Is steady state cardio dead?

Originally written for, published 29 September 2014

Aiming to lose weight? The standard answer was always to do cardio. That’s why the cardio room in any gym is always overflowing with people. It isn’t the only answer, but it’s what I’m focusing on today.


1. Steady State Cardio: any cardiovascular activity that is of moderate and steady intensity for an extended period of time. Often it’s somewhere between 30-60 minutes (sometimes more, sometimes less).

2. Interval Training or High Intensity Interval Training (HIIT): any activity where you alternate between high and lower intensity. Examples are circuits and CrossFit-type workouts.

Somehow, over the years, we got caught up in the ‘calories in/calories out’ idea and thought that to lose weight (or more specifically to lose fat) we had to get moving for long periods – ie. steady state cardio. Well, it’s true we do need to get moving. But HOW should we move to lose fat most efficiently? After all, we’re all time-poor these days.

If you’re new to exercise, steady state cardio (along with good nutrition and adequate rest) will reduce weight and increase your cardiovascular fitness, which is great.

However your body is an efficient energy-storing machine and quickly realises what you’re doing. It becomes efficient at this exercise thing, and adapts to conserve energy (and fat).

Eventually you’ll burn less and less energy doing the same amount of exercise – not conducive to continued fat loss.

It’s interesting that when you exercise, your body considers it a ‘stress’ on your system. Stress, real or imagined, has the same effect on your body. You go into the ‘fight or flight’ response: you’re familiar with this – blood pressure and heart rate increases, you get sweaty palms, increased alertness etc. The stress hormone cortisol is released by your adrenals to help this along.

Normally this isn’t a problem. However, increased cortisol levels over a prolonged period due to chronic stress (you know, from life in general) and then exercise on top (remember, it’s a ‘stress’ too) will encourage fat to collect around your middle.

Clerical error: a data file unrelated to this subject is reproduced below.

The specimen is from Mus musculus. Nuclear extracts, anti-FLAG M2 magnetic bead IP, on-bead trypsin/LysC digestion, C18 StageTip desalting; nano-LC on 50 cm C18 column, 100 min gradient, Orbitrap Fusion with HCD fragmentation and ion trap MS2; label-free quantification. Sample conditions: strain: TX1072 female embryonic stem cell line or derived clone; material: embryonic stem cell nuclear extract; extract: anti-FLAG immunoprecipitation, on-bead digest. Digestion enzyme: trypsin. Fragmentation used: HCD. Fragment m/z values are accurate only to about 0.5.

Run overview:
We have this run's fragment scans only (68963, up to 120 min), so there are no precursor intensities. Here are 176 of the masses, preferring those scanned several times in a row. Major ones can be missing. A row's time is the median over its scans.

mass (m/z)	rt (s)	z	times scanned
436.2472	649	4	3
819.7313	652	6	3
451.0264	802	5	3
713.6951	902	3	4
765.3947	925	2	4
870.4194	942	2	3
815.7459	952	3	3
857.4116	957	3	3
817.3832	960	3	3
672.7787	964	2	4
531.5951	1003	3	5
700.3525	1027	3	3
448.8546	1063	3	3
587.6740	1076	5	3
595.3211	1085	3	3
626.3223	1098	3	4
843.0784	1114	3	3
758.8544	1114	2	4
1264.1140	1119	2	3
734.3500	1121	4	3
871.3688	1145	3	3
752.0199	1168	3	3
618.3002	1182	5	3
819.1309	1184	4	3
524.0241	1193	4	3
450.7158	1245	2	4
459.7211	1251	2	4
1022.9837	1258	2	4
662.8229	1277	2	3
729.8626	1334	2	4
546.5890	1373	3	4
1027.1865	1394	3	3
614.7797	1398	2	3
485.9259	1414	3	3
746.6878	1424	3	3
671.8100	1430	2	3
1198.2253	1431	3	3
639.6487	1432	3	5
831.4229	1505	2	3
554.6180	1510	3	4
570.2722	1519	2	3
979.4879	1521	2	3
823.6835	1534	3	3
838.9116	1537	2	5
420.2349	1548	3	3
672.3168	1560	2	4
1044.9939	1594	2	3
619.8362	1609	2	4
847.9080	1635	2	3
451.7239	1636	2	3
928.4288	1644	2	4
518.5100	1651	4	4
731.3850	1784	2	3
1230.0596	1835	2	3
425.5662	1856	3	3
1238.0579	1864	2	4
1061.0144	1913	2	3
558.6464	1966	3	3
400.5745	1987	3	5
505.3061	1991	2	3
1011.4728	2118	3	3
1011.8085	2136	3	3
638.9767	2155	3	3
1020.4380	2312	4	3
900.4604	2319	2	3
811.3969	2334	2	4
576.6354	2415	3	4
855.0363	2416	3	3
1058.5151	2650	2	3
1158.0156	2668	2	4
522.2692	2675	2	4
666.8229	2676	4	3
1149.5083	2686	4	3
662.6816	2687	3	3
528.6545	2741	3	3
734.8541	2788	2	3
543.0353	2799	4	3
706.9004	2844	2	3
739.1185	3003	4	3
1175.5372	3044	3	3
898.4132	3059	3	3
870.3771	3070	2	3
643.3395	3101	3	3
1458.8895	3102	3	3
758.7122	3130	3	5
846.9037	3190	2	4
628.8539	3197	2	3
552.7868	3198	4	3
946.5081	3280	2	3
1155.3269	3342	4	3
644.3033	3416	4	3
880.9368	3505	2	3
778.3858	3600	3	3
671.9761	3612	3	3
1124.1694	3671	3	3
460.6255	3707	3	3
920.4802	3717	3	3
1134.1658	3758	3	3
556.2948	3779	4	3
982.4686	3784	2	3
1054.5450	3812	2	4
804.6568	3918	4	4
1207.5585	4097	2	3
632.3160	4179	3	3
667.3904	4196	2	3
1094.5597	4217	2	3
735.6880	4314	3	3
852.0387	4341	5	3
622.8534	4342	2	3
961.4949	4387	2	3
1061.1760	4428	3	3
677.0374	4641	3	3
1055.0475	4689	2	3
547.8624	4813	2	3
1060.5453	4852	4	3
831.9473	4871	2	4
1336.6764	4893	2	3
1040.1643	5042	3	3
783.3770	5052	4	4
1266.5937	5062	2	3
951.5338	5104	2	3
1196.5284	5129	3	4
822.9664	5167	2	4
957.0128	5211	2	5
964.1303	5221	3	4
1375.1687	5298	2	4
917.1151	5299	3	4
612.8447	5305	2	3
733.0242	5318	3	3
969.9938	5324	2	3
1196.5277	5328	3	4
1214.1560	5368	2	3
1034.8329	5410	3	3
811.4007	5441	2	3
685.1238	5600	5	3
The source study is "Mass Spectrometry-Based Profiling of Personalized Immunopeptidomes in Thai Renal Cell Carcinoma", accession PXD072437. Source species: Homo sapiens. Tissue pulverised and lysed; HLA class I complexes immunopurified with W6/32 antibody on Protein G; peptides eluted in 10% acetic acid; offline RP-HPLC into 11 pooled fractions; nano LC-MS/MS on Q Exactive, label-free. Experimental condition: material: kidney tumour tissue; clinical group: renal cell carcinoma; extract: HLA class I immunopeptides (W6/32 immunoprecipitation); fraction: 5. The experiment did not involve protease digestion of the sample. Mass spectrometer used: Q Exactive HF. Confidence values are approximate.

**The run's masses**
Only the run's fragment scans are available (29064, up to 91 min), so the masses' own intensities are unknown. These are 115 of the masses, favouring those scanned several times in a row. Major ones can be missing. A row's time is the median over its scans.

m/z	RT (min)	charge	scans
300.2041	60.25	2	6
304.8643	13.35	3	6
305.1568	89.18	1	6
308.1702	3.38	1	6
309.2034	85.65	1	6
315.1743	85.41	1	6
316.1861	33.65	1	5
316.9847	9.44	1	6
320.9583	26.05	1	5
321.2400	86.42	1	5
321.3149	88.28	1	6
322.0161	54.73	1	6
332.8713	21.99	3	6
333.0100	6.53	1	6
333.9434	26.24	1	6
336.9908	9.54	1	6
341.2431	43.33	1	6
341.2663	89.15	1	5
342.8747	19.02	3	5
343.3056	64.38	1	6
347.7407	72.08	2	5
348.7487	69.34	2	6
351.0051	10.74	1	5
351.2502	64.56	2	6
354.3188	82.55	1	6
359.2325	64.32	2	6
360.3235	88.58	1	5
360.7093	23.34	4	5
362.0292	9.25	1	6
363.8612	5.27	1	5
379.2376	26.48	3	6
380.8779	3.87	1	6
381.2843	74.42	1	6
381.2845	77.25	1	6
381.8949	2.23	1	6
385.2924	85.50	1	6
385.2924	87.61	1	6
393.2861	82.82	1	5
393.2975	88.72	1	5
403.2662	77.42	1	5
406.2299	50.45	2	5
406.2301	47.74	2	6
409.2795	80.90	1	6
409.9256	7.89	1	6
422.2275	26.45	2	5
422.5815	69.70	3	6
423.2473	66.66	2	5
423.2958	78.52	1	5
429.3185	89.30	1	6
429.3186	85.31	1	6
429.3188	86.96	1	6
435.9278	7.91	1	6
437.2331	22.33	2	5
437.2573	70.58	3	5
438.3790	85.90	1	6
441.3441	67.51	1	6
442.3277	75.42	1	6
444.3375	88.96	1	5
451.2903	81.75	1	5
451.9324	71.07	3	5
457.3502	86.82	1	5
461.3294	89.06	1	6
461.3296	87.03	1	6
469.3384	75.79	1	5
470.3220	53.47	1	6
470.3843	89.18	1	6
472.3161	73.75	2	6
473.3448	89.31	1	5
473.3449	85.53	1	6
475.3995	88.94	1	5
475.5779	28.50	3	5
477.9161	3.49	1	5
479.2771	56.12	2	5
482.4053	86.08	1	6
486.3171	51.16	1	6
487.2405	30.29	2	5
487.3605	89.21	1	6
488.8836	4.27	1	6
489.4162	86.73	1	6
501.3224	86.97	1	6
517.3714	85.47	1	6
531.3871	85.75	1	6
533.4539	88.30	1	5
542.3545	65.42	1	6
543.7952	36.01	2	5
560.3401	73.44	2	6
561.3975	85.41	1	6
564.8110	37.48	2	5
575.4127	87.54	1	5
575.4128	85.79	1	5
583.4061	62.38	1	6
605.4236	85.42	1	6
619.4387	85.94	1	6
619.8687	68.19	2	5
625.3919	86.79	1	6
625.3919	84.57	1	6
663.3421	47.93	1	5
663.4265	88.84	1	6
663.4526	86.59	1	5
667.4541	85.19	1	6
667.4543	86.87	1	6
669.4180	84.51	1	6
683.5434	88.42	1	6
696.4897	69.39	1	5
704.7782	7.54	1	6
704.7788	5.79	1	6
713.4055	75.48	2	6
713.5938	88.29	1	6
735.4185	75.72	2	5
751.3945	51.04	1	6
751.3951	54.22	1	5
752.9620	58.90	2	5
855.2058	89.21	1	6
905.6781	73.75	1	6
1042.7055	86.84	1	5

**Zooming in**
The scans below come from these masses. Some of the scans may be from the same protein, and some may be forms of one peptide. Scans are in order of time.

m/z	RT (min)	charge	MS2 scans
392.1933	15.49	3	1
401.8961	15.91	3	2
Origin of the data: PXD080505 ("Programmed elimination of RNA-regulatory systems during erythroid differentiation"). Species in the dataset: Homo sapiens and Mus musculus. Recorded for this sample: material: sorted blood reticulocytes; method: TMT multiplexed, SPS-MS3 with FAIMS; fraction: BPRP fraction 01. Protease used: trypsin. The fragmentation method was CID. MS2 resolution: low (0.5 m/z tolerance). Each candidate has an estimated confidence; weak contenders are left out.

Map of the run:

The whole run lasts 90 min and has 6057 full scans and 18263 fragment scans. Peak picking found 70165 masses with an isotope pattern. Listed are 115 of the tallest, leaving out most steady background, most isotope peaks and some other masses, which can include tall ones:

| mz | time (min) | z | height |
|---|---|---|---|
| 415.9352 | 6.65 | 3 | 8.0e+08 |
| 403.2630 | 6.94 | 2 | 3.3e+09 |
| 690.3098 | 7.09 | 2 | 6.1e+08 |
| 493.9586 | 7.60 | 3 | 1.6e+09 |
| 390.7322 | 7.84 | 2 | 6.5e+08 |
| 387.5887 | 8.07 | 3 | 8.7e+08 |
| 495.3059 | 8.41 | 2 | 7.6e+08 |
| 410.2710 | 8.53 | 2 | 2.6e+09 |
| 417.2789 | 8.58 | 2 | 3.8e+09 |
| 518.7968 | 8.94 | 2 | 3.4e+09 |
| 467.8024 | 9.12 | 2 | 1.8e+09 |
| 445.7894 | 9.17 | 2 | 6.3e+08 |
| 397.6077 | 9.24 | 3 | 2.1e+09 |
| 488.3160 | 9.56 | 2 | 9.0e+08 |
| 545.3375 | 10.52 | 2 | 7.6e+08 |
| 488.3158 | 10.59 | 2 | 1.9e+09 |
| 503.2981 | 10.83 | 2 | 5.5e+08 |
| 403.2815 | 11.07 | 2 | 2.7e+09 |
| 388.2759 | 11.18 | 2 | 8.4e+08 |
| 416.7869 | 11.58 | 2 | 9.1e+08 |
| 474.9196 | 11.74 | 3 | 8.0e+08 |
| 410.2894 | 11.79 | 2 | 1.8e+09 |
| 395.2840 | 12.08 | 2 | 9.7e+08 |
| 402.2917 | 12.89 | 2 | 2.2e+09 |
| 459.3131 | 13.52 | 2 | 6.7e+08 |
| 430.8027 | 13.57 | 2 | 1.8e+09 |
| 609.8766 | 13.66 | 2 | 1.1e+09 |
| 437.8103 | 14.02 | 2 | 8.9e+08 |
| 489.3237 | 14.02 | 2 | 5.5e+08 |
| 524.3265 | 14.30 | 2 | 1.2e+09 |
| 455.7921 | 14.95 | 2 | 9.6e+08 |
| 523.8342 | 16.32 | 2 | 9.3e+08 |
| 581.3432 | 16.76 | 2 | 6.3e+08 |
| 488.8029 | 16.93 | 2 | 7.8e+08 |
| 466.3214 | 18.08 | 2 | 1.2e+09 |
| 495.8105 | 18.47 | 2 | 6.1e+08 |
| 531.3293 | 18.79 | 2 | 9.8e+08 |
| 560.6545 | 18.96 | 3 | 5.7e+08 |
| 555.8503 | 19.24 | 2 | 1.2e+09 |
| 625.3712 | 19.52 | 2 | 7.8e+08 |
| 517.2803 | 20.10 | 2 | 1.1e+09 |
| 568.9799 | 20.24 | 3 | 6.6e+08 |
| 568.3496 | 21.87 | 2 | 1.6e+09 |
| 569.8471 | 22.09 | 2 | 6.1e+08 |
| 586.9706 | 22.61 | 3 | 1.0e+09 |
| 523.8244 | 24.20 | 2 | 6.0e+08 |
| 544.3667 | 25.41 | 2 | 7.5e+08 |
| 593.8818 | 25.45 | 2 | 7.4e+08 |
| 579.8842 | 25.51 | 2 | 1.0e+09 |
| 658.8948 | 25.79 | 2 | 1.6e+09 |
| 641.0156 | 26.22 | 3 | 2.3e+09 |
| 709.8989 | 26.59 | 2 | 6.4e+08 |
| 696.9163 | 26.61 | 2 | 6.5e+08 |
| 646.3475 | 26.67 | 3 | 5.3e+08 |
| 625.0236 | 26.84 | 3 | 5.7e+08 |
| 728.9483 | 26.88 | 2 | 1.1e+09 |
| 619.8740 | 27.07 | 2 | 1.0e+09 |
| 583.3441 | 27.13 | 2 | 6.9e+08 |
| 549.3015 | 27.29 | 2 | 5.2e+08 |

Add a calorie-restricted diet and not only will you end up tired and hungry but you’ll add more stress to your system! Hello muffin top.

Steady state cardio of 20 minutes or more will typically shoot cortisol levels through the roof. The good news is cortisol production declines after 90 minutes of steady state cardio if you’re prepared to tough it out. Consider the physique of a sprinter (lean and muscular) or a marathon runner (just plain lean) to that of a 10 km runner (not so lean). Doing 30 minutes of steady state cardio is more likely to have you looking like a 10 km runner. So if you’re wanting to lose fat, why persist with steady state cardio?

Of course everyone is different, we’re all bio-individual and respond slightly differently to different training methods and nutrition plans, but generally if your goal is to reduce fat, from an exercise point of view consider these points:

  • If you’re an absolute beginner, steady state cardio is a great starting point to get your body used to exercising and get initial weight loss
  • Once you have base fitness, varied training and incorporating HIIT keeps your body guessing (adapting) and avoids the dreaded plateau
  • Resistance training will build muscle and increase metabolism
  • Add in yoga, tai chi or meditation to reduce chronic stress levels and switch off the fat-storing signals.

If you’re an endurance athlete, training for an event, or if you simply love, love, love cardio then by all means do steady state cardio.

But if you want fat loss, you may want to re-think your daily 45 minute jog.

Try including sprints (maybe lamppost to lamppost, or 30-60 seconds at a time) followed by a short recovery (30-60 seconds) and repeat until you’re exhausted (or 5-10 times). You could save yourself 20-30 minutes! Your body won’t know what’s HIIT it (sorry couldn’t resist….) and you can consider the time you save my gift to you.